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Are You Sure Your Company is Healthy?

This single page .pdf written by Margaret Heffernan and provided by the IT Metrics and Productivity Institute presents a few powerful questions and statements about the growth and potential of a company. Using personal experience, Heffernan illustrates the dangers of “buying talent” rather than fostering it from the ground up, explaining how trying to purchase experience is a dangerous idea: Any fool can buy talent; only real leaders develop it. I’ve worked with numerous organizations, founded by charismatic individuals, who grew their businesses on the back of their personal flair and reputations. But they never hired people smarter than themselves and they never successfully taught and developed the more junior people around them. They didn’t mean to, but they put their companies at risk. The failure to develop talent organically put them at the mercy of headhunters and new hires. At best, these were expensive (in time and money); at worst, they entrusted the whole enterprise to strangers. It’s a bad strategy that often crashes. On the other hand, Heffernan also is familiar with companies that make it a point to familiarize the entire organization with the business goals, resulting in a combined effort where everyone benefits. This helps cover the bases when and if key resources leave the company; instead of scrambling to plug holes, you can simply shift resources and stay afloat.

Comment 1
Comment ID: 93
Comment Date: 2012-04-05 13:34:48
Comment Author: Roberto Guandique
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I disagree with the contents of the first paragraph, smart investors and advisers look at not only the Balance Sheet, which only tells you about the Assets, but also look at the income statement, to look at profits, and the statement of cash flow, to look a how cash is generated- as the foundation for the health of any company. Also, on these statements they can see “growth” reflected; which for public companies is an important objective for shareholders. Now, I agree that “People” is a fundamental driver, because without it, the other factors would not exist. I also think that if a leader sees that he/she has not local talent (in-company) for succession, then he/she should “buy” it, just like a lot of good companies do.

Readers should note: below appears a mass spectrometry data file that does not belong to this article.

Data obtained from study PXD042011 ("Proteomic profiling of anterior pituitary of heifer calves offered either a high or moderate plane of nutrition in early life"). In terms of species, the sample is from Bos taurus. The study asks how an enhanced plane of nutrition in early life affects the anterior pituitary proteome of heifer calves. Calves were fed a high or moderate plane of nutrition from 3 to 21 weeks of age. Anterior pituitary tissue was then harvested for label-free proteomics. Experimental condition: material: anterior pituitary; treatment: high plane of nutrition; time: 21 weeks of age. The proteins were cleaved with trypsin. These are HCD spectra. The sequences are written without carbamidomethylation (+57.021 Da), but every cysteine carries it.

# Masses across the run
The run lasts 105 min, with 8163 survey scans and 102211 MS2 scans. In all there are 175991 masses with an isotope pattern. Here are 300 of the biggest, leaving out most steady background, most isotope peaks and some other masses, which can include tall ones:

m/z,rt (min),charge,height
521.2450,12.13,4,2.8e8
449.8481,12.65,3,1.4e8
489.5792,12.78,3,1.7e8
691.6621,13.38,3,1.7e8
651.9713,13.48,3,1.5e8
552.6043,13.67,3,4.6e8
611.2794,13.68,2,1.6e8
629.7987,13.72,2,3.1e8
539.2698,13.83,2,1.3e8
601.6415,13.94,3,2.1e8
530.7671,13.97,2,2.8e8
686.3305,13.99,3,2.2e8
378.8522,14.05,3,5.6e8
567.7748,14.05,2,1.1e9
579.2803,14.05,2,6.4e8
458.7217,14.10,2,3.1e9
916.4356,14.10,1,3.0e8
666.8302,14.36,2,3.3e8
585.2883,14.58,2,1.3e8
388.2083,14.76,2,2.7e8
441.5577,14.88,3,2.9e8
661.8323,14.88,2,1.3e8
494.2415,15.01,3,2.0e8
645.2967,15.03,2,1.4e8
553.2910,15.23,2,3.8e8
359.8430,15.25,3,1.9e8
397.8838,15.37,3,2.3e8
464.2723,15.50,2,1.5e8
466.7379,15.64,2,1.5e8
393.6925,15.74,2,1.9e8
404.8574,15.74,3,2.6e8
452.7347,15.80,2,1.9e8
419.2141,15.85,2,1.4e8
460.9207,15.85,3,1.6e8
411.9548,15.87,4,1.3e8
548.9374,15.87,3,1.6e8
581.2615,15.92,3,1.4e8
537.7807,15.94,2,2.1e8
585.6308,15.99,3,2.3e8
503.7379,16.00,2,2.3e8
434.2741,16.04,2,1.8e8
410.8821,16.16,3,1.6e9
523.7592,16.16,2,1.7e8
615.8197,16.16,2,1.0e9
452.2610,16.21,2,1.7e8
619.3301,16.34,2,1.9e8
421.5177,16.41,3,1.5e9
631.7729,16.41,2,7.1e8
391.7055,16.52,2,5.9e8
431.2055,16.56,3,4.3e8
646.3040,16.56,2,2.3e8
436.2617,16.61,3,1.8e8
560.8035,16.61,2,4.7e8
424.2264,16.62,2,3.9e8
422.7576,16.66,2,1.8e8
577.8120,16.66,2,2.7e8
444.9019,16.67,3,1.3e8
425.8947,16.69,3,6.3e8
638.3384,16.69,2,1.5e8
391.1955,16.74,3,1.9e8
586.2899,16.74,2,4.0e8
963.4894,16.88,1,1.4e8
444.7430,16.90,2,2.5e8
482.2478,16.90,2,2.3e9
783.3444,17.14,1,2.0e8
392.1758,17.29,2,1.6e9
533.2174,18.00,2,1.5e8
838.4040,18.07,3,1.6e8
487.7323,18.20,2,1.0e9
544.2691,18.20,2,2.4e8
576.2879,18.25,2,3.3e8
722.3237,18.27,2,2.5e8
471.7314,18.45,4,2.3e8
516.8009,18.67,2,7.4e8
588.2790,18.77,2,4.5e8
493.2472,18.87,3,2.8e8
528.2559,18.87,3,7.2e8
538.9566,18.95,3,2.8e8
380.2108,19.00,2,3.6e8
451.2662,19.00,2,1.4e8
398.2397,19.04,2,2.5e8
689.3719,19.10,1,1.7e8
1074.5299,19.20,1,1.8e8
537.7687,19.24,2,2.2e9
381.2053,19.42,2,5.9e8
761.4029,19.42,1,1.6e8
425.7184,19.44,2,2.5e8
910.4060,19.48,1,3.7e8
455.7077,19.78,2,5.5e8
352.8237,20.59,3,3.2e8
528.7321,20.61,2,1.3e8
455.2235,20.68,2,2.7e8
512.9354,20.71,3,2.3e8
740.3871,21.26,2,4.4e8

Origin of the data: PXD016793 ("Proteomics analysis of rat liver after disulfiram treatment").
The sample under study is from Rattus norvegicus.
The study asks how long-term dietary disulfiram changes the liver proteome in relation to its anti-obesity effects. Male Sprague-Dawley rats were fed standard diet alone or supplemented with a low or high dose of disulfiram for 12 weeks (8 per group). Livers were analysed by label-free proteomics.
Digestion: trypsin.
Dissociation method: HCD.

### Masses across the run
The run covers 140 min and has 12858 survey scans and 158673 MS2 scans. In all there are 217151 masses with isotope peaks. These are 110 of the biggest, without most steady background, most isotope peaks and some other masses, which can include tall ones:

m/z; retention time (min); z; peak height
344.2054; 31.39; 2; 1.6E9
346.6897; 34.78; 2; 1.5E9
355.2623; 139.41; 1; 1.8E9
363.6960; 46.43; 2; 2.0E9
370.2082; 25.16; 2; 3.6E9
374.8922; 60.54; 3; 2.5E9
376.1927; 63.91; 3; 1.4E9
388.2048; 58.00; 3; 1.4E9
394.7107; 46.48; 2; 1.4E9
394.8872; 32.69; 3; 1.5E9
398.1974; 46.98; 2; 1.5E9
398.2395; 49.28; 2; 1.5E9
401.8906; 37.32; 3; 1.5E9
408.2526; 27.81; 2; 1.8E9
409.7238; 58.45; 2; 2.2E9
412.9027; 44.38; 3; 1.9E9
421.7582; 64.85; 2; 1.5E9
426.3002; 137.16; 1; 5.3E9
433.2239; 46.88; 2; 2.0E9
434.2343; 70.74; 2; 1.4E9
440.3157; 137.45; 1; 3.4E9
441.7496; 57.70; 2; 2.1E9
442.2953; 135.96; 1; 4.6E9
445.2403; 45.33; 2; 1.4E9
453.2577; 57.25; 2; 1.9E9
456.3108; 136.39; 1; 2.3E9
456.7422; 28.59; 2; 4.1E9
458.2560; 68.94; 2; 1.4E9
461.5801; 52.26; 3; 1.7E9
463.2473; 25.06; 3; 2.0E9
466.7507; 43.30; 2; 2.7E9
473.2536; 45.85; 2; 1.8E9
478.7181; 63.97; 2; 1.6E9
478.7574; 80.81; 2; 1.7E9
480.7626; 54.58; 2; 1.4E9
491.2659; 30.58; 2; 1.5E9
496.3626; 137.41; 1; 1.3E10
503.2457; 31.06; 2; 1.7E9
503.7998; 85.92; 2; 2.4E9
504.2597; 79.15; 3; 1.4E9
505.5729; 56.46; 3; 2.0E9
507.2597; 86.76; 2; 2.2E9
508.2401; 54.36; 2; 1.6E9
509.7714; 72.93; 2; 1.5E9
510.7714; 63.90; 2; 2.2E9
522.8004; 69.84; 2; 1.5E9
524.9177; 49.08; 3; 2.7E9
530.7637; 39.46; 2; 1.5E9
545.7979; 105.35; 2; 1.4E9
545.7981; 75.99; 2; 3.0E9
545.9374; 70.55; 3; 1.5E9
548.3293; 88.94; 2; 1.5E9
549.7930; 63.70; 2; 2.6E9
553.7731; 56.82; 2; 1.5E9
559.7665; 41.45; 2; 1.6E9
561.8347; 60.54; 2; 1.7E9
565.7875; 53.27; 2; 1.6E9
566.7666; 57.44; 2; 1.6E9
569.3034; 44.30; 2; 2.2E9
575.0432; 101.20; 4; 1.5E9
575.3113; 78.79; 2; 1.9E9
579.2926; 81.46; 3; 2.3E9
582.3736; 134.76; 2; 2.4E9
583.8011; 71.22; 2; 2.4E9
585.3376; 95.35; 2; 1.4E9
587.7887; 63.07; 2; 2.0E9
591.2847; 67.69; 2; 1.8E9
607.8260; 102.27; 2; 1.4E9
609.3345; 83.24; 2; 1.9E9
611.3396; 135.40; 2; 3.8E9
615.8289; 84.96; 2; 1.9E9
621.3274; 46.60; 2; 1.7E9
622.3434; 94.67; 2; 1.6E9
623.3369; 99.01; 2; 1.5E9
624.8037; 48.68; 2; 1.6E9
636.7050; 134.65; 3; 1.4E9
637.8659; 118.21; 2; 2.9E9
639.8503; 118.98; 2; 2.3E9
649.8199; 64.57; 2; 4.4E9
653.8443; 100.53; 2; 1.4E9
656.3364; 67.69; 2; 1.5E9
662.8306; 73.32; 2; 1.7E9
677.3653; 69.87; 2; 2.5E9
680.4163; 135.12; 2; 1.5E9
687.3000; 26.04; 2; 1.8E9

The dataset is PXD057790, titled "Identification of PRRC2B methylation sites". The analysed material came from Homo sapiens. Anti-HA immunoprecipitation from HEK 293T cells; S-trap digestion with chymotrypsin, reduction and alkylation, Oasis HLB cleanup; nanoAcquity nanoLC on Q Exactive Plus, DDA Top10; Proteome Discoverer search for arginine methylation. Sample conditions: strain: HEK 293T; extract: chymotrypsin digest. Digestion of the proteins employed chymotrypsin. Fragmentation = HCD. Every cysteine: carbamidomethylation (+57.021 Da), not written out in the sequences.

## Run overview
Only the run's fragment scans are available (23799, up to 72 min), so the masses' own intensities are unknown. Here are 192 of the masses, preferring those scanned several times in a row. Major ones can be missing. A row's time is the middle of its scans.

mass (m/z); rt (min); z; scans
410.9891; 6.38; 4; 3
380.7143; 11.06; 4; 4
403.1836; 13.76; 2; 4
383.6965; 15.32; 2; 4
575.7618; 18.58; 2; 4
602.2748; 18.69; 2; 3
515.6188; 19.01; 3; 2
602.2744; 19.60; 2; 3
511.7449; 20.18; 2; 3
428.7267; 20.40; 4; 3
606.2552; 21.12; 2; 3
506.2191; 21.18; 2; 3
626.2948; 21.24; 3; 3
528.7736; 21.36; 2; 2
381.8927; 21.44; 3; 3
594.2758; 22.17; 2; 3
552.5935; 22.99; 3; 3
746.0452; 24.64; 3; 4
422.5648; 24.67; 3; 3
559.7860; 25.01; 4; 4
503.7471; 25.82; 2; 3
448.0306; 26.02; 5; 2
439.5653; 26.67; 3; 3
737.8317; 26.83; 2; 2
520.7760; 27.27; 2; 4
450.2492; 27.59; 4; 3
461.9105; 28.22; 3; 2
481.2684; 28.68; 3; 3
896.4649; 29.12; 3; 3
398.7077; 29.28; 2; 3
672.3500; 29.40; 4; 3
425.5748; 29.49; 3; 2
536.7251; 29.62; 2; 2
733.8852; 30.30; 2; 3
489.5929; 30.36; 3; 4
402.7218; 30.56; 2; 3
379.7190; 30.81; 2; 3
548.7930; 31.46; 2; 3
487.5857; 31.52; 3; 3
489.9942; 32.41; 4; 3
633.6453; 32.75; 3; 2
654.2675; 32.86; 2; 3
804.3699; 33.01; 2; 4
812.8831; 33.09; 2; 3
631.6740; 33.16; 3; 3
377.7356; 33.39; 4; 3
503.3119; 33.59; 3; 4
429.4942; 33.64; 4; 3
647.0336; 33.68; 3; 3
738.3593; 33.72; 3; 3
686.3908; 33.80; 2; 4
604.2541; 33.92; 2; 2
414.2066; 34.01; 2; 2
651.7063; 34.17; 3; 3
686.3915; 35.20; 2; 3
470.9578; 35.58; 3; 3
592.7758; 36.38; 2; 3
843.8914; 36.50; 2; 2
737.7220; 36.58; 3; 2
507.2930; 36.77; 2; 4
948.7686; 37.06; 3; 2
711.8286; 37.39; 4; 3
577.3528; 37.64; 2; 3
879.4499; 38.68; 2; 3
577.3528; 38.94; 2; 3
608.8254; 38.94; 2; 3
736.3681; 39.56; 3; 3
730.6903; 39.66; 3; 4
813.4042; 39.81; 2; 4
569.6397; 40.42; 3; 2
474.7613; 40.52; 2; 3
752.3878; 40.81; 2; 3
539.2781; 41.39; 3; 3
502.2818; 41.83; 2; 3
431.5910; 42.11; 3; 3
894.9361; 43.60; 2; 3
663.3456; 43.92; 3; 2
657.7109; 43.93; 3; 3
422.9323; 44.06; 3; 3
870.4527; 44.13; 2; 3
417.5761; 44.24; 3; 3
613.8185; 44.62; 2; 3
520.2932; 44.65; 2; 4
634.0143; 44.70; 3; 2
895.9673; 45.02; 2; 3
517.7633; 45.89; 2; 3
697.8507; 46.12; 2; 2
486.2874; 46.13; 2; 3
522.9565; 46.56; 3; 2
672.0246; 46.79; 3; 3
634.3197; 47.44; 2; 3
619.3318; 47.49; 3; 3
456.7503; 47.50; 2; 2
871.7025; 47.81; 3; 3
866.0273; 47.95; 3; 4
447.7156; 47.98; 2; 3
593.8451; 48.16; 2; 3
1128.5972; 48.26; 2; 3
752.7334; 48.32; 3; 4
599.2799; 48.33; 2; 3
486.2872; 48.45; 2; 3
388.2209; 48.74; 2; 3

Comment 2
Comment ID: 94
Comment Date: 2012-04-05 13:48:33
Comment Author: mlkabik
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Thanks for commenting, Roberto. You bring up an excellent point about the importance of showing growth – particularly for public companies.

About Anne Grybowski

Anne is a former staff writer for CAI's Accelerating IT Success, with a degree in Media Studies from Penn State University.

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